Leaving comfort zone, Grubb hits new milestones
For all students, graduation represents one of life’s most significant milestones. But for Beasley School of Law graduate Brian Grubb, it is just the latest in a series of transitions that have tested his inner strength and forced him to push beyond his comfort zone on the road to independence.
While pursuing his bachelor’s degree at Temple, Grubb was forced to leave the university twice. The first time, in 2001, skipped classes and poor grades forced his return to his home in Wernersville, Pa. After fortifying himself at a community college, he returned to Temple years later prepared to succeed.
But a second interruption required more of Grubb than he would have ever imagined.
Grubb sustained a spinal cord injury after falling out of his loft bed onto a hardwood floor in his off-campus apartment.
The accident broke his C4 vertebrae and left him quadriplegic. He spent the next year and a half undergoing surgeries and rehabilitation, eventually graduating from the watchful eyes of doctors and nurses at his hospital bedside to the comfort and support of his parents at home.
“I got very comfortable there; my parents did everything for me. I was scared to death to move back to school and be on my own, but I believe you have to get out of your comfort zones to really experience life,” said Grubb.
So it was with excitement and anxiety that Grubb returned to Temple in the fall of 2007. His first day back was one he will always remember.
“At the end of that day, after finding the wheelchair-accessible entrances, going to two classes, figuring out where to sit and talking with my professors, I remember returning to my dorm that night and thinking, ‘I can definitely do this.’ I always knew I could do it mentally but there are a million little hurdles to physically navigating each day, and I wasn’t sure I could do it,” he said.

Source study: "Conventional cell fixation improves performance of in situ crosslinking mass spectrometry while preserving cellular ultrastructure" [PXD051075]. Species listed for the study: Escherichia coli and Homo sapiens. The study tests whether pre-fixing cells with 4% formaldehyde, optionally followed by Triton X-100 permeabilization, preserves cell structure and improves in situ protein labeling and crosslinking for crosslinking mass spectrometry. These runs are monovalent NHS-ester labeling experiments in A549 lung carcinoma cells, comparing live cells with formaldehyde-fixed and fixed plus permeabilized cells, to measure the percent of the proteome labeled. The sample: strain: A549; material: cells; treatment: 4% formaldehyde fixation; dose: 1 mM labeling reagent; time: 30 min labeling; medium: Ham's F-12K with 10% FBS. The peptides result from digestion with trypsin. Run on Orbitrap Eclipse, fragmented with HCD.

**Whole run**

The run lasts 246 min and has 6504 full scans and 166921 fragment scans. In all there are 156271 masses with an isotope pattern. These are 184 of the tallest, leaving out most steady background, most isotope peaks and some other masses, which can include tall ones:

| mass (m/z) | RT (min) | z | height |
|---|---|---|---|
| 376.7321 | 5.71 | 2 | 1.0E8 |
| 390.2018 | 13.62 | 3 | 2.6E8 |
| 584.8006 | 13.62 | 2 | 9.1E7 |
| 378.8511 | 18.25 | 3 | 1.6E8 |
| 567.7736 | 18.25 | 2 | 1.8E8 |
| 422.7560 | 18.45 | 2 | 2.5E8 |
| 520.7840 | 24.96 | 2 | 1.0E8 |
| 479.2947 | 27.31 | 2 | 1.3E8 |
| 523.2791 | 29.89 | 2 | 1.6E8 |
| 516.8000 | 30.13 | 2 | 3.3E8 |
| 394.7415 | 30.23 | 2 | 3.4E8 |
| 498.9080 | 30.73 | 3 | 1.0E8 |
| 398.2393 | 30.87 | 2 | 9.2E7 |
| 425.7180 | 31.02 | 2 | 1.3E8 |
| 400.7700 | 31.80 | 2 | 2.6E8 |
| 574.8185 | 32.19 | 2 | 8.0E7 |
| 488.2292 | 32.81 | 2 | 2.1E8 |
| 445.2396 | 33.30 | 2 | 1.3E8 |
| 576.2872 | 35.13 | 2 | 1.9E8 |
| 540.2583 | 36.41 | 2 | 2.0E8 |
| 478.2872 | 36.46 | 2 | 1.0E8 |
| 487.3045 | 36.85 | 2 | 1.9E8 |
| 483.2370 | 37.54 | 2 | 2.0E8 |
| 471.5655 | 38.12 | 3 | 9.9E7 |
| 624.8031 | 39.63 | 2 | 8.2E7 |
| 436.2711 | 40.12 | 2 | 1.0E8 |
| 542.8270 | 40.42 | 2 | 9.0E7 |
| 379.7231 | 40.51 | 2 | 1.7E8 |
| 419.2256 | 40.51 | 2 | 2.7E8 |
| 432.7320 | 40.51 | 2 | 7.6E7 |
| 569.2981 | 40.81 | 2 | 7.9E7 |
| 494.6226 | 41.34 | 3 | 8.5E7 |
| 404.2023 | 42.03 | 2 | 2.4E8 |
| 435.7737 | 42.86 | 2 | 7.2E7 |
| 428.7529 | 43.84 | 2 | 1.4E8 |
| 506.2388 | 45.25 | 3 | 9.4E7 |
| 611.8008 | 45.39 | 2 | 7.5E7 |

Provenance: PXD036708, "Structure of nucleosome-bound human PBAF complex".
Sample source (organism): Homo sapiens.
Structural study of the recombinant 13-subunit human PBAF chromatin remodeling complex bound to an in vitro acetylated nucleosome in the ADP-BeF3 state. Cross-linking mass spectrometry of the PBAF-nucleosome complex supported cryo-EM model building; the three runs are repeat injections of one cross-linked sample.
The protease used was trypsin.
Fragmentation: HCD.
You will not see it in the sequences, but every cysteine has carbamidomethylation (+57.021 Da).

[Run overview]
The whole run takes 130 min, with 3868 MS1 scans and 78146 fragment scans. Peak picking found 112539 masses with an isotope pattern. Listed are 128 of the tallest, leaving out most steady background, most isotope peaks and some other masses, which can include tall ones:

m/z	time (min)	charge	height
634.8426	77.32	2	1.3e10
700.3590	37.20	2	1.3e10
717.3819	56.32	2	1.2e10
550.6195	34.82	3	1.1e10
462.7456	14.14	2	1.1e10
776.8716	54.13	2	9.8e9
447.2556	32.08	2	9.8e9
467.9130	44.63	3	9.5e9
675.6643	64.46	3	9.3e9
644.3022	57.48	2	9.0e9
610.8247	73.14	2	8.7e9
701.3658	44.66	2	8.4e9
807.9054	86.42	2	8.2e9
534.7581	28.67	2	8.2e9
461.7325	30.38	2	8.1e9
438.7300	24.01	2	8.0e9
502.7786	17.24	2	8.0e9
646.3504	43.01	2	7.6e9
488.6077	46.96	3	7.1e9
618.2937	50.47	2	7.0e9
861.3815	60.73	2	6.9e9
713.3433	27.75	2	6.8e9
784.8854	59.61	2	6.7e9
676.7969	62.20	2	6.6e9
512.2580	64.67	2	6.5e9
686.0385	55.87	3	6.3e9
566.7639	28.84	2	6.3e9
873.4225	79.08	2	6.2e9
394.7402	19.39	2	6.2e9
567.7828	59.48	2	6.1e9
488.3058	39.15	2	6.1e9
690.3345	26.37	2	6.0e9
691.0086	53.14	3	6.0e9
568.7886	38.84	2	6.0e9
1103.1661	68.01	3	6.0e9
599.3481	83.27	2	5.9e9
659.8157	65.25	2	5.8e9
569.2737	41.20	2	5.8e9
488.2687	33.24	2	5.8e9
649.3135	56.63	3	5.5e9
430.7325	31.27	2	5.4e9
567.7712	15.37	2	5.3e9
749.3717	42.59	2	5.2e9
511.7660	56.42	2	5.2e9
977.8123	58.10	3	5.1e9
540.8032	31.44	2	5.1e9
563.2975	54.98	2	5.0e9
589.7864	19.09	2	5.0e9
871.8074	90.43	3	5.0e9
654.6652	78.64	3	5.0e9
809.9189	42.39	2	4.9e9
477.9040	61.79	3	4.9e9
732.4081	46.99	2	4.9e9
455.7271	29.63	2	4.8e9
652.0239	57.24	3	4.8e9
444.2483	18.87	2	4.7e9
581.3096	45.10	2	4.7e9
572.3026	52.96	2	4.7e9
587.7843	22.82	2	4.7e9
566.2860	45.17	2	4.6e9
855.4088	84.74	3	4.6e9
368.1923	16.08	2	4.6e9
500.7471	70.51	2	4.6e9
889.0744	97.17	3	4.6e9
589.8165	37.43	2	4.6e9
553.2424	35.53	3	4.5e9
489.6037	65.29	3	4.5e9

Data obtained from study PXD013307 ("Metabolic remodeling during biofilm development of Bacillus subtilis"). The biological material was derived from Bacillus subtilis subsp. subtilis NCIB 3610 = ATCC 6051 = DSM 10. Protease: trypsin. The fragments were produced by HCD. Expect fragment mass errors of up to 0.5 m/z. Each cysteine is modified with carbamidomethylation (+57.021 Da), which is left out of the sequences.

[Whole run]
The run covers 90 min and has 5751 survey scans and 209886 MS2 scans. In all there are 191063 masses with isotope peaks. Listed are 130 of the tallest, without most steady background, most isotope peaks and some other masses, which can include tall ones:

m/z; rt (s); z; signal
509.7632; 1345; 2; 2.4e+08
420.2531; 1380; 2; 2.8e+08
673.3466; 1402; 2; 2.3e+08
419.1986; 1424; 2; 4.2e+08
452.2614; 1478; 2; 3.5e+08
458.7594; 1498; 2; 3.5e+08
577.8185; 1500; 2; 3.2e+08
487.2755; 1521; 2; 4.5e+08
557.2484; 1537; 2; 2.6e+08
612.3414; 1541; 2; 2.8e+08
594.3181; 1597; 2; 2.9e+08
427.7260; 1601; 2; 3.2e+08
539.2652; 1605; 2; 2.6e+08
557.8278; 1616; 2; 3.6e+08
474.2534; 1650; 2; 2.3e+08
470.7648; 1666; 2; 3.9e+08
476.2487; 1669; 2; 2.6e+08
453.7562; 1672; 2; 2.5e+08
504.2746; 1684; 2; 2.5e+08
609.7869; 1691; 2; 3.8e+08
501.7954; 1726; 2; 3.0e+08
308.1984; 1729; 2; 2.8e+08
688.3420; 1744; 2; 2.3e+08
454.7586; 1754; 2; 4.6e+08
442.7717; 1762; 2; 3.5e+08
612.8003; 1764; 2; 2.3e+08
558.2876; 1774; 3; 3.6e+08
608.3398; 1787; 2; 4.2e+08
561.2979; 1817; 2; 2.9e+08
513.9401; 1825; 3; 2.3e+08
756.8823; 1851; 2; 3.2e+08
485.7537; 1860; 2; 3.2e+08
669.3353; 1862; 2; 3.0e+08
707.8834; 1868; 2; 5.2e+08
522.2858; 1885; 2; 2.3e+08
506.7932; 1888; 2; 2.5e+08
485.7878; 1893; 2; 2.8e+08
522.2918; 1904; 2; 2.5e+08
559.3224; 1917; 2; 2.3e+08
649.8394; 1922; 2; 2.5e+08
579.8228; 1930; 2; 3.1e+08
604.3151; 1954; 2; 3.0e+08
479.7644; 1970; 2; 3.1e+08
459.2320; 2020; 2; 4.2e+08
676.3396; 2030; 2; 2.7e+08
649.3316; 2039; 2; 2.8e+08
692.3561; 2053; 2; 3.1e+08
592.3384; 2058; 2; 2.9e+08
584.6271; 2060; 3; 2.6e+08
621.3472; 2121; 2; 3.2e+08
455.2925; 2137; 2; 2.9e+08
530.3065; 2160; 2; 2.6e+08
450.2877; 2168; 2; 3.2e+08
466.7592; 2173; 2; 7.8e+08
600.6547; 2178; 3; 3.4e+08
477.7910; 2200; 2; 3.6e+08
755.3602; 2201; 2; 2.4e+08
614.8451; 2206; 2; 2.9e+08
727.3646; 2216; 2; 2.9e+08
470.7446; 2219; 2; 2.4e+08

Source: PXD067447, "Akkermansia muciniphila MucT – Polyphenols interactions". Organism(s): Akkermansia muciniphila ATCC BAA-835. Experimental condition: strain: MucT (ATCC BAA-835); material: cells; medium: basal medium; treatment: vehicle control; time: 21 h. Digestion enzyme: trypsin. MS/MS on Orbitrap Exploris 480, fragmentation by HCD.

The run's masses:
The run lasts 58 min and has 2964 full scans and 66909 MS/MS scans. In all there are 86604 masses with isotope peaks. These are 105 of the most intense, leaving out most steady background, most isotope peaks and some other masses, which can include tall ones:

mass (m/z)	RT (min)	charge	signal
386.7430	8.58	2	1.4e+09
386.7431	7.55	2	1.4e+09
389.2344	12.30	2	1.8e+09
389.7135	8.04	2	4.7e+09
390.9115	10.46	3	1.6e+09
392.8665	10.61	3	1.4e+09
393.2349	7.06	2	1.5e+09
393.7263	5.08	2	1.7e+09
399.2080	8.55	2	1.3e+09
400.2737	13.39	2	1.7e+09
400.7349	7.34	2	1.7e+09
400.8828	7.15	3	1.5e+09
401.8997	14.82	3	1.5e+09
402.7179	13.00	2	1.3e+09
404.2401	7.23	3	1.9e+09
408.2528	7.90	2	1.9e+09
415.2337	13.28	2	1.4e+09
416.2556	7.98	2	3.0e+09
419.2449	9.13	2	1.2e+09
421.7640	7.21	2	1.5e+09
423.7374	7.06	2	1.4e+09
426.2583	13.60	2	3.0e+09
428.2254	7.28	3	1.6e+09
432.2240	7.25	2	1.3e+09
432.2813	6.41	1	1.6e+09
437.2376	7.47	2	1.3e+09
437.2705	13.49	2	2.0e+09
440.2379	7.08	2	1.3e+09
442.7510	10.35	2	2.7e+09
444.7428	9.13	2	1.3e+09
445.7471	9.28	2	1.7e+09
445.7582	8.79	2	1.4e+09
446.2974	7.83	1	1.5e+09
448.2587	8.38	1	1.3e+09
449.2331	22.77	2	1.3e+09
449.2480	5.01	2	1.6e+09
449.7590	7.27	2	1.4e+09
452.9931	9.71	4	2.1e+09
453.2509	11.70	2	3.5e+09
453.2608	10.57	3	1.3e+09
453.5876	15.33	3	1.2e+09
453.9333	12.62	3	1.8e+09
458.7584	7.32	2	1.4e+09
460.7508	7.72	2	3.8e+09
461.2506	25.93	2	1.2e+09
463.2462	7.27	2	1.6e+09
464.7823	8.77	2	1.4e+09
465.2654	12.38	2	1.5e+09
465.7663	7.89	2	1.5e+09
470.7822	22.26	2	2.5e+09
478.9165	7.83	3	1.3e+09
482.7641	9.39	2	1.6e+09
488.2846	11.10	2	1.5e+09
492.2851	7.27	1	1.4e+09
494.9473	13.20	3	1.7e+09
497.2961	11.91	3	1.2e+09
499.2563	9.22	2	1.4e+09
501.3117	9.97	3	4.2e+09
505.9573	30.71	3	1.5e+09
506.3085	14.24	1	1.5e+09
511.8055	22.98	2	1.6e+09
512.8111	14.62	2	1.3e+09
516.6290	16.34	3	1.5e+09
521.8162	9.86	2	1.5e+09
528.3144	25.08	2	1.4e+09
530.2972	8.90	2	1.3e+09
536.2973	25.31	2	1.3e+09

Grubb would eventually establish a new comfort zone at Temple and go on to earn his bachelor’s degree in communications in 2008.
As graduation approached, however, he was not sure what he wanted to do next. He shared his uncertainty with his doctor one day during an exam, and was surprised when he suggested Grubb consider law school.
“I was so caught off guard,” said Grubb. “Even though I’d always been interested in the law, I had never thought about pursuing it.”
The more he thought about it, the more the idea appealed to him. While undergoing therapy at Magee Rehabilitation, Grubb noticed that several of the facility’s major benefactors were lawyers, and that some had spinal cord injuries themselves. He’d also been told by several people that he had the temperament to be a lawyer.
He applied to Temple’s Beasley School of Law and was “blown away” when he was accepted. Three years later, as he prepares to take the bar exam, he recognizes the practical nature of his law education and feels ready for real world practice. Grubb has cast a wide net in searching for his first job, but hopes eventually to use his degree to advocate for and assist people facing circumstances similar to his own.
“When people ask me what kind of lawyer I want to be, I joke, ‘the employed kind.’ I still want to advocate and assist those with spinal cord injuries, but I might have to do that on the side at first,” he said.
Grubb is grateful for his time at Temple and the immense support he received. He worked closely with the staff at Disability Resources and Services to establish his life on campus and says he didn’t meet a single person at the university who wasn’t extremely helpful.
“College is your time to get one foot out into the real world. It’s a place where people can feel completely free but still have a support system underneath them,” said Grubb. “You’re outside of the cave but not completely alone. I wouldn’t trade my college experience for anything.”